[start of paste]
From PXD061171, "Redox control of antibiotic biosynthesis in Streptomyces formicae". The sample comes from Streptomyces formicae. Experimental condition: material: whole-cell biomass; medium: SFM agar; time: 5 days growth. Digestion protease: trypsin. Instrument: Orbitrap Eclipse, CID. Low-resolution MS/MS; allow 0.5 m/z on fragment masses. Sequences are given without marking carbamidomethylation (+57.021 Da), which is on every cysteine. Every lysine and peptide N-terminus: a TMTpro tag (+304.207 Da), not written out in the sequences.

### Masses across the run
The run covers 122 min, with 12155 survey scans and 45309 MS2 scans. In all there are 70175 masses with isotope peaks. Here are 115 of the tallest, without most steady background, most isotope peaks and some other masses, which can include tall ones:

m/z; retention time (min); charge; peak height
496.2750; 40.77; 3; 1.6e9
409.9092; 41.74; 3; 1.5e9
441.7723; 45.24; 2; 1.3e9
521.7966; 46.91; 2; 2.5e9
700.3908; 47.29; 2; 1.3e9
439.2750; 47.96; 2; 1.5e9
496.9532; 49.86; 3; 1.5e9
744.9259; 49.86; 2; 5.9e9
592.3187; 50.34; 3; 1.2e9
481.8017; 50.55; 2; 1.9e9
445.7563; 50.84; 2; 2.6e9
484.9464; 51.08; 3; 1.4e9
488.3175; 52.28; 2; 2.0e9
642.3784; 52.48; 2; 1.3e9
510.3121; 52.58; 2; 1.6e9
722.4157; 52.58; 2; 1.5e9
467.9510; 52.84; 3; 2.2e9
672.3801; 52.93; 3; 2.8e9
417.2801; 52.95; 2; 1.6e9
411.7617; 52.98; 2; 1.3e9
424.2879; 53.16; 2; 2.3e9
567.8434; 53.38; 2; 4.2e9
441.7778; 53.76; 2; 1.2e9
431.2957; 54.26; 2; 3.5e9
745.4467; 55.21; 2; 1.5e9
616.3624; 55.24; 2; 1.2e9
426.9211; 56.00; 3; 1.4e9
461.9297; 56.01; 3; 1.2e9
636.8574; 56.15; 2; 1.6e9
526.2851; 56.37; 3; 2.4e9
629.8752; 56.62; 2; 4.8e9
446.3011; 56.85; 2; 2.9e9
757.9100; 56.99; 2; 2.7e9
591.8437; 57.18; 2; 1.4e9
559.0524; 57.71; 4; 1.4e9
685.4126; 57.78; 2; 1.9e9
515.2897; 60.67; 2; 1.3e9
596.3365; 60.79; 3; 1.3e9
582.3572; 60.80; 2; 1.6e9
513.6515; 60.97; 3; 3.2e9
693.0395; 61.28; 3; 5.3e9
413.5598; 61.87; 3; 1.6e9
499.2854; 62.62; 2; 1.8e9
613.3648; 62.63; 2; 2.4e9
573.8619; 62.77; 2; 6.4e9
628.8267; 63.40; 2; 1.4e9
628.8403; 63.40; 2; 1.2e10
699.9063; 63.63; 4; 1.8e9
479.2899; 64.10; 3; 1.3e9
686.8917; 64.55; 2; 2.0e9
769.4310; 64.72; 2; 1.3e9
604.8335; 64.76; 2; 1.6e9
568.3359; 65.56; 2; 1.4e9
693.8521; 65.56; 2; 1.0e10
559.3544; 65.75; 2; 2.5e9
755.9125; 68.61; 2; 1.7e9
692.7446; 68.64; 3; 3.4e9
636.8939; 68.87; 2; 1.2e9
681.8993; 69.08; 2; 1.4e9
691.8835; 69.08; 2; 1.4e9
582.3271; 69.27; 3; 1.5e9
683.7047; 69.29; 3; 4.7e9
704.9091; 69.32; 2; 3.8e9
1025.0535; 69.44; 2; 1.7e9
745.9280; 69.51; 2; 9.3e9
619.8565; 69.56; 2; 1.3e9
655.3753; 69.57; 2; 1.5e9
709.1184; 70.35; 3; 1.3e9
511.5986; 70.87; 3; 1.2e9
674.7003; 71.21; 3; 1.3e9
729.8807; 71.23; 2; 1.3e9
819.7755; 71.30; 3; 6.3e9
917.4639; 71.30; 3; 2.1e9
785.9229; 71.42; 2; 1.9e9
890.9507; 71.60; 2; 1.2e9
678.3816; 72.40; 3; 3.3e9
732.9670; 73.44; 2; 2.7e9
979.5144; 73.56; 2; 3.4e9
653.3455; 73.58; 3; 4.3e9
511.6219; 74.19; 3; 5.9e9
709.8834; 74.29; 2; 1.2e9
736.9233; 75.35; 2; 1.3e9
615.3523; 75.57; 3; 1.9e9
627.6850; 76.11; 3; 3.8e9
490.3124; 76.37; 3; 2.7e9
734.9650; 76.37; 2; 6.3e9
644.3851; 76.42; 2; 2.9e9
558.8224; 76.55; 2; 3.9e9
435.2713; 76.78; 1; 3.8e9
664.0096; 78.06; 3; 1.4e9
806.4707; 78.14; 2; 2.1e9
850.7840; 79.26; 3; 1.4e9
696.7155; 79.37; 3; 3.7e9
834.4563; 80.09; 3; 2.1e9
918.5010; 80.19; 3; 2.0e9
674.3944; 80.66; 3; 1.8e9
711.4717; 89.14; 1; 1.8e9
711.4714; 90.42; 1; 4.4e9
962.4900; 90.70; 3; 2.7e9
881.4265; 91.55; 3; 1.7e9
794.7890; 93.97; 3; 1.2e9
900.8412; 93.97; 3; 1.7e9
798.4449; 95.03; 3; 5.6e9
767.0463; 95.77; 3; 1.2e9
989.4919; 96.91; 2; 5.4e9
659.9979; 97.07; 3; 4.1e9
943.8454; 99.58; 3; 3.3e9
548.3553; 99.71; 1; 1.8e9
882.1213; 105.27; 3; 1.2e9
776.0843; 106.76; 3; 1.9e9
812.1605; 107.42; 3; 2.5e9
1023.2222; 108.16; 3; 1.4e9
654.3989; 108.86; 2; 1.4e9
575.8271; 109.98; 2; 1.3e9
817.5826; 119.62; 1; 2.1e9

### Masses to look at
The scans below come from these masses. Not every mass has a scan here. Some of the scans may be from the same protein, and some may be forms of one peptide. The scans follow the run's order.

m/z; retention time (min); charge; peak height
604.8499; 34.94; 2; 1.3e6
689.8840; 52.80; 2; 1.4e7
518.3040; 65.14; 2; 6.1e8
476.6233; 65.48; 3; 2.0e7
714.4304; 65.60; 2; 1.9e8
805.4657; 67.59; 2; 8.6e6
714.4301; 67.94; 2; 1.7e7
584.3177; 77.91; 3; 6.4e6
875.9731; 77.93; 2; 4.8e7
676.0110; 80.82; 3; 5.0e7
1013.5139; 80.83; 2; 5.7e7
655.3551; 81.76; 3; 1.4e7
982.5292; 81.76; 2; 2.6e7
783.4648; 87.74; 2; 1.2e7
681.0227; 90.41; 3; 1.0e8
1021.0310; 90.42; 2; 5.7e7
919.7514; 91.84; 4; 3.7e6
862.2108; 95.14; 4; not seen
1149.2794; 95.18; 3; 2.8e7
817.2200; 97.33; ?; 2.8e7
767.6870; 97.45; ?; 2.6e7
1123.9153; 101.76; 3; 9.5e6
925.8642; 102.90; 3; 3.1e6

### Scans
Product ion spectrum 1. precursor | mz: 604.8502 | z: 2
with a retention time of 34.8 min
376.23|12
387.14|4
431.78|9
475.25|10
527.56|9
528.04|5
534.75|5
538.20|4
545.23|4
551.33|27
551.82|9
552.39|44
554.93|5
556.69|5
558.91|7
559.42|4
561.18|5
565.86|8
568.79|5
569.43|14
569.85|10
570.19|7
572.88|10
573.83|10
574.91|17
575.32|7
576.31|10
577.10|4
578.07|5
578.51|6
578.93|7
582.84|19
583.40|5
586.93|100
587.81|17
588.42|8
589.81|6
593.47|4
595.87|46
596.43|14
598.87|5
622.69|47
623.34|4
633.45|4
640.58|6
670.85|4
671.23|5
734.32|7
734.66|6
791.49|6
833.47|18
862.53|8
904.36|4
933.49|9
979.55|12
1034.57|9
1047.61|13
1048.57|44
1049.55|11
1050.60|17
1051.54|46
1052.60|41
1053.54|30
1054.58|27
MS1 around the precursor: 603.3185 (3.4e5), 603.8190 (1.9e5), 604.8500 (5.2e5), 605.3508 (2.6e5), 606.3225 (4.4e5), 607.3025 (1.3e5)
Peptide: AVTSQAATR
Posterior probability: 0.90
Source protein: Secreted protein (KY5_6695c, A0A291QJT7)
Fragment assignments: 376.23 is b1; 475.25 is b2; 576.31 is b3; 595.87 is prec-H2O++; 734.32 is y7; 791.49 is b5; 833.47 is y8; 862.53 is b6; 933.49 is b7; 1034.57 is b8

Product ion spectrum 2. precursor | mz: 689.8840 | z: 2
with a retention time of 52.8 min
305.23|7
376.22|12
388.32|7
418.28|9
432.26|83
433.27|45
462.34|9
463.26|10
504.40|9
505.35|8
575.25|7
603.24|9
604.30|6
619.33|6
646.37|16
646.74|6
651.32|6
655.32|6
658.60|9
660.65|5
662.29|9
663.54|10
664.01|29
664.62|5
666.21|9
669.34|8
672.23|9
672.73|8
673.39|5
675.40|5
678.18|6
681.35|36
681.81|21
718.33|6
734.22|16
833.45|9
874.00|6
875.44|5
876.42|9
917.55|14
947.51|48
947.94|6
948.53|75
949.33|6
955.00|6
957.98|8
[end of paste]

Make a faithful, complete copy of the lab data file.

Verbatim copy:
From PXD061171, "Redox control of antibiotic biosynthesis in Streptomyces formicae". The sample comes from Streptomyces formicae. Experimental condition: material: whole-cell biomass; medium: SFM agar; time: 5 days growth. Digestion protease: trypsin. Instrument: Orbitrap Eclipse, CID. Low-resolution MS/MS; allow 0.5 m/z on fragment masses. Sequences are given without marking carbamidomethylation (+57.021 Da), which is on every cysteine. Every lysine and peptide N-terminus: a TMTpro tag (+304.207 Da), not written out in the sequences.

### Masses across the run
The run covers 122 min, with 12155 survey scans and 45309 MS2 scans. In all there are 70175 masses with isotope peaks. Here are 115 of the tallest, without most steady background, most isotope peaks and some other masses, which can include tall ones:

m/z; retention time (min); charge; peak height
496.2750; 40.77; 3; 1.6e9
409.9092; 41.74; 3; 1.5e9
441.7723; 45.24; 2; 1.3e9
521.7966; 46.91; 2; 2.5e9
700.3908; 47.29; 2; 1.3e9
439.2750; 47.96; 2; 1.5e9
496.9532; 49.86; 3; 1.5e9
744.9259; 49.86; 2; 5.9e9
592.3187; 50.34; 3; 1.2e9
481.8017; 50.55; 2; 1.9e9
445.7563; 50.84; 2; 2.6e9
484.9464; 51.08; 3; 1.4e9
488.3175; 52.28; 2; 2.0e9
642.3784; 52.48; 2; 1.3e9
510.3121; 52.58; 2; 1.6e9
722.4157; 52.58; 2; 1.5e9
467.9510; 52.84; 3; 2.2e9
672.3801; 52.93; 3; 2.8e9
417.2801; 52.95; 2; 1.6e9
411.7617; 52.98; 2; 1.3e9
424.2879; 53.16; 2; 2.3e9
567.8434; 53.38; 2; 4.2e9
441.7778; 53.76; 2; 1.2e9
431.2957; 54.26; 2; 3.5e9
745.4467; 55.21; 2; 1.5e9
616.3624; 55.24; 2; 1.2e9
426.9211; 56.00; 3; 1.4e9
461.9297; 56.01; 3; 1.2e9
636.8574; 56.15; 2; 1.6e9
526.2851; 56.37; 3; 2.4e9
629.8752; 56.62; 2; 4.8e9
446.3011; 56.85; 2; 2.9e9
757.9100; 56.99; 2; 2.7e9
591.8437; 57.18; 2; 1.4e9
559.0524; 57.71; 4; 1.4e9
685.4126; 57.78; 2; 1.9e9
515.2897; 60.67; 2; 1.3e9
596.3365; 60.79; 3; 1.3e9
582.3572; 60.80; 2; 1.6e9
513.6515; 60.97; 3; 3.2e9
693.0395; 61.28; 3; 5.3e9
413.5598; 61.87; 3; 1.6e9
499.2854; 62.62; 2; 1.8e9
613.3648; 62.63; 2; 2.4e9
573.8619; 62.77; 2; 6.4e9
628.8267; 63.40; 2; 1.4e9
628.8403; 63.40; 2; 1.2e10
699.9063; 63.63; 4; 1.8e9
479.2899; 64.10; 3; 1.3e9
686.8917; 64.55; 2; 2.0e9
769.4310; 64.72; 2; 1.3e9
604.8335; 64.76; 2; 1.6e9
568.3359; 65.56; 2; 1.4e9
693.8521; 65.56; 2; 1.0e10
559.3544; 65.75; 2; 2.5e9
755.9125; 68.61; 2; 1.7e9
692.7446; 68.64; 3; 3.4e9
636.8939; 68.87; 2; 1.2e9
681.8993; 69.08; 2; 1.4e9
691.8835; 69.08; 2; 1.4e9
582.3271; 69.27; 3; 1.5e9
683.7047; 69.29; 3; 4.7e9
704.9091; 69.32; 2; 3.8e9
1025.0535; 69.44; 2; 1.7e9
745.9280; 69.51; 2; 9.3e9
619.8565; 69.56; 2; 1.3e9
655.3753; 69.57; 2; 1.5e9
709.1184; 70.35; 3; 1.3e9
511.5986; 70.87; 3; 1.2e9
674.7003; 71.21; 3; 1.3e9
729.8807; 71.23; 2; 1.3e9
819.7755; 71.30; 3; 6.3e9
917.4639; 71.30; 3; 2.1e9
785.9229; 71.42; 2; 1.9e9
890.9507; 71.60; 2; 1.2e9
678.3816; 72.40; 3; 3.3e9
732.9670; 73.44; 2; 2.7e9
979.5144; 73.56; 2; 3.4e9
653.3455; 73.58; 3; 4.3e9
511.6219; 74.19; 3; 5.9e9
709.8834; 74.29; 2; 1.2e9
736.9233; 75.35; 2; 1.3e9
615.3523; 75.57; 3; 1.9e9
627.6850; 76.11; 3; 3.8e9
490.3124; 76.37; 3; 2.7e9
734.9650; 76.37; 2; 6.3e9
644.3851; 76.42; 2; 2.9e9
558.8224; 76.55; 2; 3.9e9
435.2713; 76.78; 1; 3.8e9
664.0096; 78.06; 3; 1.4e9
806.4707; 78.14; 2; 2.1e9
850.7840; 79.26; 3; 1.4e9
696.7155; 79.37; 3; 3.7e9
834.4563; 80.09; 3; 2.1e9
918.5010; 80.19; 3; 2.0e9
674.3944; 80.66; 3; 1.8e9
711.4717; 89.14; 1; 1.8e9
711.4714; 90.42; 1; 4.4e9
962.4900; 90.70; 3; 2.7e9
881.4265; 91.55; 3; 1.7e9
794.7890; 93.97; 3; 1.2e9
900.8412; 93.97; 3; 1.7e9
798.4449; 95.03; 3; 5.6e9
767.0463; 95.77; 3; 1.2e9
989.4919; 96.91; 2; 5.4e9
659.9979; 97.07; 3; 4.1e9
943.8454; 99.58; 3; 3.3e9
548.3553; 99.71; 1; 1.8e9
882.1213; 105.27; 3; 1.2e9
776.0843; 106.76; 3; 1.9e9
812.1605; 107.42; 3; 2.5e9
1023.2222; 108.16; 3; 1.4e9
654.3989; 108.86; 2; 1.4e9
575.8271; 109.98; 2; 1.3e9
817.5826; 119.62; 1; 2.1e9

### Masses to look at
The scans below come from these masses. Not every mass has a scan here. Some of the scans may be from the same protein, and some may be forms of one peptide. The scans follow the run's order.

m/z; retention time (min); charge; peak height
604.8499; 34.94; 2; 1.3e6
689.8840; 52.80; 2; 1.4e7
518.3040; 65.14; 2; 6.1e8
476.6233; 65.48; 3; 2.0e7
714.4304; 65.60; 2; 1.9e8
805.4657; 67.59; 2; 8.6e6
714.4301; 67.94; 2; 1.7e7
584.3177; 77.91; 3; 6.4e6
875.9731; 77.93; 2; 4.8e7
676.0110; 80.82; 3; 5.0e7
1013.5139; 80.83; 2; 5.7e7
655.3551; 81.76; 3; 1.4e7
982.5292; 81.76; 2; 2.6e7
783.4648; 87.74; 2; 1.2e7
681.0227; 90.41; 3; 1.0e8
1021.0310; 90.42; 2; 5.7e7
919.7514; 91.84; 4; 3.7e6
862.2108; 95.14; 4; not seen
1149.2794; 95.18; 3; 2.8e7
817.2200; 97.33; ?; 2.8e7
767.6870; 97.45; ?; 2.6e7
1123.9153; 101.76; 3; 9.5e6
925.8642; 102.90; 3; 3.1e6

### Scans
Product ion spectrum 1. precursor | mz: 604.8502 | z: 2
with a retention time of 34.8 min
376.23|12
387.14|4
431.78|9
475.25|10
527.56|9
528.04|5
534.75|5
538.20|4
545.23|4
551.33|27
551.82|9
552.39|44
554.93|5
556.69|5
558.91|7
559.42|4
561.18|5
565.86|8
568.79|5
569.43|14
569.85|10
570.19|7
572.88|10
573.83|10
574.91|17
575.32|7
576.31|10
577.10|4
578.07|5
578.51|6
578.93|7
582.84|19
583.40|5
586.93|100
587.81|17
588.42|8
589.81|6
593.47|4
595.87|46
596.43|14
598.87|5
622.69|47
623.34|4
633.45|4
640.58|6
670.85|4
671.23|5
734.32|7
734.66|6
791.49|6
833.47|18
862.53|8
904.36|4
933.49|9
979.55|12
1034.57|9
1047.61|13
1048.57|44
1049.55|11
1050.60|17
1051.54|46
1052.60|41
1053.54|30
1054.58|27
MS1 around the precursor: 603.3185 (3.4e5), 603.8190 (1.9e5), 604.8500 (5.2e5), 605.3508 (2.6e5), 606.3225 (4.4e5), 607.3025 (1.3e5)
Peptide: AVTSQAATR
Posterior probability: 0.90
Source protein: Secreted protein (KY5_6695c, A0A291QJT7)
Fragment assignments: 376.23 is b1; 475.25 is b2; 576.31 is b3; 595.87 is prec-H2O++; 734.32 is y7; 791.49 is b5; 833.47 is y8; 862.53 is b6; 933.49 is b7; 1034.57 is b8

Product ion spectrum 2. precursor | mz: 689.8840 | z: 2
with a retention time of 52.8 min
305.23|7
376.22|12
388.32|7
418.28|9
432.26|83
433.27|45
462.34|9
463.26|10
504.40|9
505.35|8
575.25|7
603.24|9
604.30|6
619.33|6
646.37|16
646.74|6
651.32|6
655.32|6
658.60|9
660.65|5
662.29|9
663.54|10
664.01|29
664.62|5
666.21|9
669.34|8
672.23|9
672.73|8
673.39|5
675.40|5
678.18|6
681.35|36
681.81|21
718.33|6
734.22|16
833.45|9
874.00|6
875.44|5
876.42|9
917.55|14
947.51|48
947.94|6
948.53|75
949.33|6
955.00|6
957.98|8